Oh, sorry. I nodded off there for a second. What were we talking about? Oh yeah, Easter Eggs.
Wait a second, that was two years ago! Hm, maybe I should get a little more current.
I’m afraid I am resurrecting this blog on a very sad occasion, the passing of a member of the family. She had been with me before I even met Stacy. We’ve been across the country together. I’ve spent good times and bad times with her. I’ve spent more money than I care to recall to keep her happy over the years. She was fairly young when we first met, but we grew up together. I will always remember her as my first.
I am, of course, talking about my ’95 Ford Probe, affectionately named Nikki. She has gone on to the Automobile Elysium Fields, to race rice burners off the line. I had hoped to keep her until we broke the 200k mile mark. We were only 38k away when she was taken from me.
It was dark on that fateful January evening. The skies were clear and the temperature unseasonably warm for a winter day. The roads were empty as we zipped down the Dulles Greenway at a healthy 65 MPH in the center lane. I had just hung up my handsfree with a friend who urged me to drive safely. “Hah!” I replied, “I love driving at night, no traffic.” How could I know that those words would come back to haunt me so soon. I was nearing the exit for Old Ox Rd., just one exit away from the toll plaza that would let me out onto Route 28, a road from which I would sooner expect tragedy than the Greenway. I spied a full-sized snowplow on the left shoulder up ahead. It seemed he was preparing to merge into the left lane. Thinking nothing of it, I continued on my merry way while trying to impart some scholarly wisdom to my oldest daughter over the handsfree as she struggled with her homework at home.
Just a mere moment later, time seemed to slow down. The snowplow hadn’t stopped at the left lane, it began turning sharply as if heading for the right shoulder or Old Ox exit. By then it was too late to swerve to miss it on the left, so I gunned Nikki’s engine, laid into the horn, and started drifting to the right. My hope was as he heard the horn, the driver would get back into the left lane and a crisis would be averted. It was a vain hope. He didn’t hear me and continued on his path of destruction. I continued drifting over, past the right lane and into the shoulder. It seemed like I was going to make it, just barely.
The snowplow’s front edge gouged into my door, flinging off the outside panel and leaving it as a twisted heap on the side of the road. Nikki sailed into a spin. Reacting as quickly as I could manage, I steered into the spin and brought the car to a stop halfway in the right lane and shoulder, facing traffic.
It’s funny the things that go through your head during events like these. I calmly thought that it was about time I was in a serious accident. I have had a blessed driving history up until this point with nothing but a couple of fender benders at very low speeds. Meanwhile, Vicki had continued sharing her homework conundrum, oblivious to my LeBouf-inspired, “Nonononono!” shouted from my end. I got her attention and had her put Stacy on the line. I told her what happened and then hung up to deal with the aftermath.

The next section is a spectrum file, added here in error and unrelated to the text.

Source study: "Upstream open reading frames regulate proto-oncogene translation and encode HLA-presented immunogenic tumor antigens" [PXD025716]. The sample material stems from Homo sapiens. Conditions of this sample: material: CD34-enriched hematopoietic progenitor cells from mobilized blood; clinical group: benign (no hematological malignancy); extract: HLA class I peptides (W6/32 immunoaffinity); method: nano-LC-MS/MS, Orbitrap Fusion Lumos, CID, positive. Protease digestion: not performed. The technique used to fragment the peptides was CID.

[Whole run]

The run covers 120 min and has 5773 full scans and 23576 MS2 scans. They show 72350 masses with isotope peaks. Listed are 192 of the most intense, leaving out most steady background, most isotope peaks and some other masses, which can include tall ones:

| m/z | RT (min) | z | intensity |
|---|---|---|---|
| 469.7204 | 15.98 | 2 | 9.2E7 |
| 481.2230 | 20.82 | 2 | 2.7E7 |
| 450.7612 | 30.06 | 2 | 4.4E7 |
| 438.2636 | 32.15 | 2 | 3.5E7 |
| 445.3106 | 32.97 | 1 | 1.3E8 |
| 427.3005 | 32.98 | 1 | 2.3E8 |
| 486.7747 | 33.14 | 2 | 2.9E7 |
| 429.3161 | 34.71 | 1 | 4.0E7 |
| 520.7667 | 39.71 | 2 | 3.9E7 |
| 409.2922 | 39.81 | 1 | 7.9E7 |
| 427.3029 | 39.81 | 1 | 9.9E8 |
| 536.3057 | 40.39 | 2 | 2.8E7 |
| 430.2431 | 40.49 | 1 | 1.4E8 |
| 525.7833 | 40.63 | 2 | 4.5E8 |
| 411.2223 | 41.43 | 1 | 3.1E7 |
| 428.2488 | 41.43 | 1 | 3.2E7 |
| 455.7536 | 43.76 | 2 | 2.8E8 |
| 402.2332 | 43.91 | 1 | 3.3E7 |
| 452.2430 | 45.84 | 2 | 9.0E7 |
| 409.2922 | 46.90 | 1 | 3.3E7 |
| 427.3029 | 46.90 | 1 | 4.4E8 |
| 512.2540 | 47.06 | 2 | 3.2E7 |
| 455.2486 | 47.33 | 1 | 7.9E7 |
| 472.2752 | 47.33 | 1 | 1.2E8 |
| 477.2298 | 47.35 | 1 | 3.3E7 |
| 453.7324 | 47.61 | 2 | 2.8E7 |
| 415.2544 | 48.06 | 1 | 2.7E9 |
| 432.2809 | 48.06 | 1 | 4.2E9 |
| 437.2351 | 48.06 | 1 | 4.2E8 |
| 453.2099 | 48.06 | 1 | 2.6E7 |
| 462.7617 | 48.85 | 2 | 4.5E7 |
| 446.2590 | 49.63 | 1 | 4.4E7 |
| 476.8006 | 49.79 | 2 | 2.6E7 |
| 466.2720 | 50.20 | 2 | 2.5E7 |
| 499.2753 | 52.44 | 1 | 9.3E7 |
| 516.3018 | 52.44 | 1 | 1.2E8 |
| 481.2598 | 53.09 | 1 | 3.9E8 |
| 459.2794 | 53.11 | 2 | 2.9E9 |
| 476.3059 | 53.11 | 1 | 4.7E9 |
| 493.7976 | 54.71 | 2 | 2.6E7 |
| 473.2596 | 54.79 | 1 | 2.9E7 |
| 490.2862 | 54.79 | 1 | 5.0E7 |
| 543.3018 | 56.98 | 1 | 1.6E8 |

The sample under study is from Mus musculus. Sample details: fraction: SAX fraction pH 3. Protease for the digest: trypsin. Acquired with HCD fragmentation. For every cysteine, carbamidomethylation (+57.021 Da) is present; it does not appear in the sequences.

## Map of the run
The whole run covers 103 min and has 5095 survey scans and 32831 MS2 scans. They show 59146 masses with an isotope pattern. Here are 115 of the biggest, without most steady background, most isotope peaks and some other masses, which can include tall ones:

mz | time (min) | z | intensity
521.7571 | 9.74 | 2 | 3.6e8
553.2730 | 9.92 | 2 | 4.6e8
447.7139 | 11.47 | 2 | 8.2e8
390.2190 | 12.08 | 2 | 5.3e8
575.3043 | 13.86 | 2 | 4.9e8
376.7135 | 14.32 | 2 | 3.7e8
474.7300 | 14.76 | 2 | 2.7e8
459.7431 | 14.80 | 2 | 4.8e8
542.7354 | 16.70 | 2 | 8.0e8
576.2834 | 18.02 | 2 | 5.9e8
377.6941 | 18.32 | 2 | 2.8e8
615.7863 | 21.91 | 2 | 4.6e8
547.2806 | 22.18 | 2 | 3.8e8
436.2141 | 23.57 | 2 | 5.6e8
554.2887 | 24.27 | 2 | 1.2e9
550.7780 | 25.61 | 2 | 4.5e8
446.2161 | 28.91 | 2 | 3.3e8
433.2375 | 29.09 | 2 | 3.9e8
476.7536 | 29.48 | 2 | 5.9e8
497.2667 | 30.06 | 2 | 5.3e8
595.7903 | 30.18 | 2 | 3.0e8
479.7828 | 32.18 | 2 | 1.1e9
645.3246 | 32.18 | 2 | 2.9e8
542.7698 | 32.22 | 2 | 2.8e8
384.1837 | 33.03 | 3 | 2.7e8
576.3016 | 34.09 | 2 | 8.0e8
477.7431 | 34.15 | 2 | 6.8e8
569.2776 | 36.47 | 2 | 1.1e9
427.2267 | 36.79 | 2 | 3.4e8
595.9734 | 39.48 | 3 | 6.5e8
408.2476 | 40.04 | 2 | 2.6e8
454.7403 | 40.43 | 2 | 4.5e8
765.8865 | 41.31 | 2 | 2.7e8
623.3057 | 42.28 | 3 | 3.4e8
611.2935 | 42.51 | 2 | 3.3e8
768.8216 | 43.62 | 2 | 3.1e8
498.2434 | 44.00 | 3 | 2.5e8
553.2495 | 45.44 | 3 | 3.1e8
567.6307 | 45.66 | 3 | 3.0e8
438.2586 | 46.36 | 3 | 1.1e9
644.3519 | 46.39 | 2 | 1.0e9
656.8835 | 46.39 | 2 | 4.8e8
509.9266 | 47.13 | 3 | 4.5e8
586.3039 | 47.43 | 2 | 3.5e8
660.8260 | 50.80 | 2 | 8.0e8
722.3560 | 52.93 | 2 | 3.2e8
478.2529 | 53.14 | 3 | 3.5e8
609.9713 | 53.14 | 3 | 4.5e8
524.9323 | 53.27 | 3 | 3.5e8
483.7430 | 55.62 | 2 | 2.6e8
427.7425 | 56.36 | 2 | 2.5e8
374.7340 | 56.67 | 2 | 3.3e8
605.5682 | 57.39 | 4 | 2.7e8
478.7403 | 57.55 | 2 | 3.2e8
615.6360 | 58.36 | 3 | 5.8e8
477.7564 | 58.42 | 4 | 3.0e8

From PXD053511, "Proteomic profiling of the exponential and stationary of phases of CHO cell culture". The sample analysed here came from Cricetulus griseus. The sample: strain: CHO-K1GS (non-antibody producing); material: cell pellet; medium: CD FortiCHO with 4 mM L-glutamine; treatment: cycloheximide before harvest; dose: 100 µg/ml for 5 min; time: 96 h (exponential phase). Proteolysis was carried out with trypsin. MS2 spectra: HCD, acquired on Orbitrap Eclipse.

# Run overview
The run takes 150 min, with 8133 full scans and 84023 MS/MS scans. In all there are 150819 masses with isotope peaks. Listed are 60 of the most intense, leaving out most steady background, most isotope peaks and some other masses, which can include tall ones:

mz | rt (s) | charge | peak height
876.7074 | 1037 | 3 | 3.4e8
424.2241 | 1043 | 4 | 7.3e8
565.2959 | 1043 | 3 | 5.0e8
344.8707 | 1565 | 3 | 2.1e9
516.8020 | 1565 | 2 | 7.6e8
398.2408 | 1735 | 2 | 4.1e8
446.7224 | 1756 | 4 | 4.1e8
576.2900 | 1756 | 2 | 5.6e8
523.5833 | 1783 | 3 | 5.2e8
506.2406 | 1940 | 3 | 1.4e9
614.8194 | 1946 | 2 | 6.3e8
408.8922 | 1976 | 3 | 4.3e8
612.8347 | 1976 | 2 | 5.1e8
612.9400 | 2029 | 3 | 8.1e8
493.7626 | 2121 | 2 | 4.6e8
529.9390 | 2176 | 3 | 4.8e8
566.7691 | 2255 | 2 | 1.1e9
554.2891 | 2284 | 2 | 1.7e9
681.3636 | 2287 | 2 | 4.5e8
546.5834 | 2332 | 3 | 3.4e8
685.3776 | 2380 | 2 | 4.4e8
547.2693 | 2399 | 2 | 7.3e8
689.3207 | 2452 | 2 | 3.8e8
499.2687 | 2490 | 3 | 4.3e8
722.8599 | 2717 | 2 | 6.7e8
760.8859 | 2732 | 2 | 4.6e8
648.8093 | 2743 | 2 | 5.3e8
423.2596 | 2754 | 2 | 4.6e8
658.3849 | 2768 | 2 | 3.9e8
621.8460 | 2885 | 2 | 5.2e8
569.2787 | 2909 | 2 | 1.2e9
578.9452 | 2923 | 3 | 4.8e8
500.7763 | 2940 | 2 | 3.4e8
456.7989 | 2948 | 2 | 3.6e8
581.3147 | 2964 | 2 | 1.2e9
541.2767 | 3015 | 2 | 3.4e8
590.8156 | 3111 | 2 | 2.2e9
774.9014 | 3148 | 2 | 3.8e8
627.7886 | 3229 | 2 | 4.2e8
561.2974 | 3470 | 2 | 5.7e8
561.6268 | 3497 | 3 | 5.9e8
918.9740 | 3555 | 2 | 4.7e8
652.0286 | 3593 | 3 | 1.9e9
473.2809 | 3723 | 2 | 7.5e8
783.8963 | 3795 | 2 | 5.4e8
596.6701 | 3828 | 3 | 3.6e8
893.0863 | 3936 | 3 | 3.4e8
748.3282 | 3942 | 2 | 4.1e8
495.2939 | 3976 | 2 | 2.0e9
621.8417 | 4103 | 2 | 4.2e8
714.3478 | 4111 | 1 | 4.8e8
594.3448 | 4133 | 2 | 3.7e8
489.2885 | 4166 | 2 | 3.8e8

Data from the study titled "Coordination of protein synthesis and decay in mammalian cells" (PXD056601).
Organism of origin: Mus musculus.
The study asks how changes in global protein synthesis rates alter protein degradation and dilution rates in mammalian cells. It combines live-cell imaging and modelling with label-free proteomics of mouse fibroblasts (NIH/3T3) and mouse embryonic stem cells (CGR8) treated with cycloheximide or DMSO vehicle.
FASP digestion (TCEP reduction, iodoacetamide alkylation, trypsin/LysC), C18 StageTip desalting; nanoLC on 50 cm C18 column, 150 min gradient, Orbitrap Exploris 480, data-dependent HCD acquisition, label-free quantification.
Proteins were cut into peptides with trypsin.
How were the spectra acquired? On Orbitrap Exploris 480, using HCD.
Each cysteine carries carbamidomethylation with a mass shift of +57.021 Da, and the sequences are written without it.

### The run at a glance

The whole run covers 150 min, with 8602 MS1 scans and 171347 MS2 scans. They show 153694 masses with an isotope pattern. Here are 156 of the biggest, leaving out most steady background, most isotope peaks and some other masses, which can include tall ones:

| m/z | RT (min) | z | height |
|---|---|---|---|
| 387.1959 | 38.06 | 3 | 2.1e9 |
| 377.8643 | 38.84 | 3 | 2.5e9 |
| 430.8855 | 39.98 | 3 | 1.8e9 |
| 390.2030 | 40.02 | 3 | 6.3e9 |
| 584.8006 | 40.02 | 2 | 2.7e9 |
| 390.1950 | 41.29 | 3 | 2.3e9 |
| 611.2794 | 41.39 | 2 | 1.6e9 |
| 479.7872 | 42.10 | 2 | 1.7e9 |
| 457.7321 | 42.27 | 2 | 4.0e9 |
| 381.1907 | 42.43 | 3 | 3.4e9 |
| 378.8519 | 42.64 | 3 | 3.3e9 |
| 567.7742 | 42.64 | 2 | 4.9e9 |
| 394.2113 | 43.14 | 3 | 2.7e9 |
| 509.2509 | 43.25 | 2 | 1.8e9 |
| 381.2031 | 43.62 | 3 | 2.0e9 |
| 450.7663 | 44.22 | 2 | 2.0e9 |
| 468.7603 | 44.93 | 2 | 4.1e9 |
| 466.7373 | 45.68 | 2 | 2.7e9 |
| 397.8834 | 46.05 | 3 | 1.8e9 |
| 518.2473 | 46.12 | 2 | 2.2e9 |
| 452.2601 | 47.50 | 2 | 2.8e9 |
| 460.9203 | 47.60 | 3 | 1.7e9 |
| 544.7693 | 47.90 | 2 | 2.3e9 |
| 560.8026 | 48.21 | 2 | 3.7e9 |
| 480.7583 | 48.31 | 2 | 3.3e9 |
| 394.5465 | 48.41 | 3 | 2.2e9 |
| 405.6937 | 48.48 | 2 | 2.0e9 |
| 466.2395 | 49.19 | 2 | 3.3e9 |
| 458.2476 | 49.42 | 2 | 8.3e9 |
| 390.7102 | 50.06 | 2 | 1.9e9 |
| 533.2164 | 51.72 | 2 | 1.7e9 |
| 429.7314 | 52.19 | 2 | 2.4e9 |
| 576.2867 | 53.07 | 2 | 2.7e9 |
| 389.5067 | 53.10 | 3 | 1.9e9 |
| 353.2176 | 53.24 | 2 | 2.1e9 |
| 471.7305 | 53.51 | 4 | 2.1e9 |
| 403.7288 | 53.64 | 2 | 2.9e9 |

The snowplow driver came up to my door to make sure I was okay. I was shaken a bit, but other than that seemed fine. He helped push me into the shoulder. As I tried to get out to survey the damage, I noticed the door wouldn’t budge. Still not thinking clearly, I gave it a heave with my considerable bulk and forced it open wide enough for me to exit. Had I thought about it, I would have climbed over to the other side, since forcing the door open meant that it would not close again, rendering the car completely undriveable (that is too a word, Word.)
The other driver was pretty badly shaken. I tried to reassure him that I was okay and that things could have been much worse. As we waited for a state trooper, I got a better look at the carnage. My door was practically a taco shell now. It had ended up about 100 yards away, in the shoulder. As Casey said later, Nikki’s insides were now her outsides. The plow hit the fender lightly before gouging into the door and ripping the panel off, but other than the bent hinge and missing panel, the car was fine.
We exchanged information through the state trooper that showed up later. Stacy arrived on the scene shortly after. The tow truck wasn’t too far behind. All told, we were out on the road for about an hour. As the driver hauled Nikki up in the tow truck, I was hit by a wave of sadness. I had a feeling that I had just enjoyed my last drive with her.
My fears were confirmed three days later as the snowplow’s insurer informed me that it would be a total loss, the cost to repair being much greater than her value. I was told to retrieve my personal effects and prepare for Nikki to be totaled.
As Stacy and I drove away from the tow lot with my things in the back of the van, we reminisced about all the good times with Nikki. I proposed to Stacy in that car. We brought home our firstborn in the backseat. We’d driven through many states with her. She was my first car. While I got away with some aches and pains, Nikki was not nearly as fortunate. I hate the fact that I’ll never get to drive her again. Rest in peace, Nikki. I’ll never forget.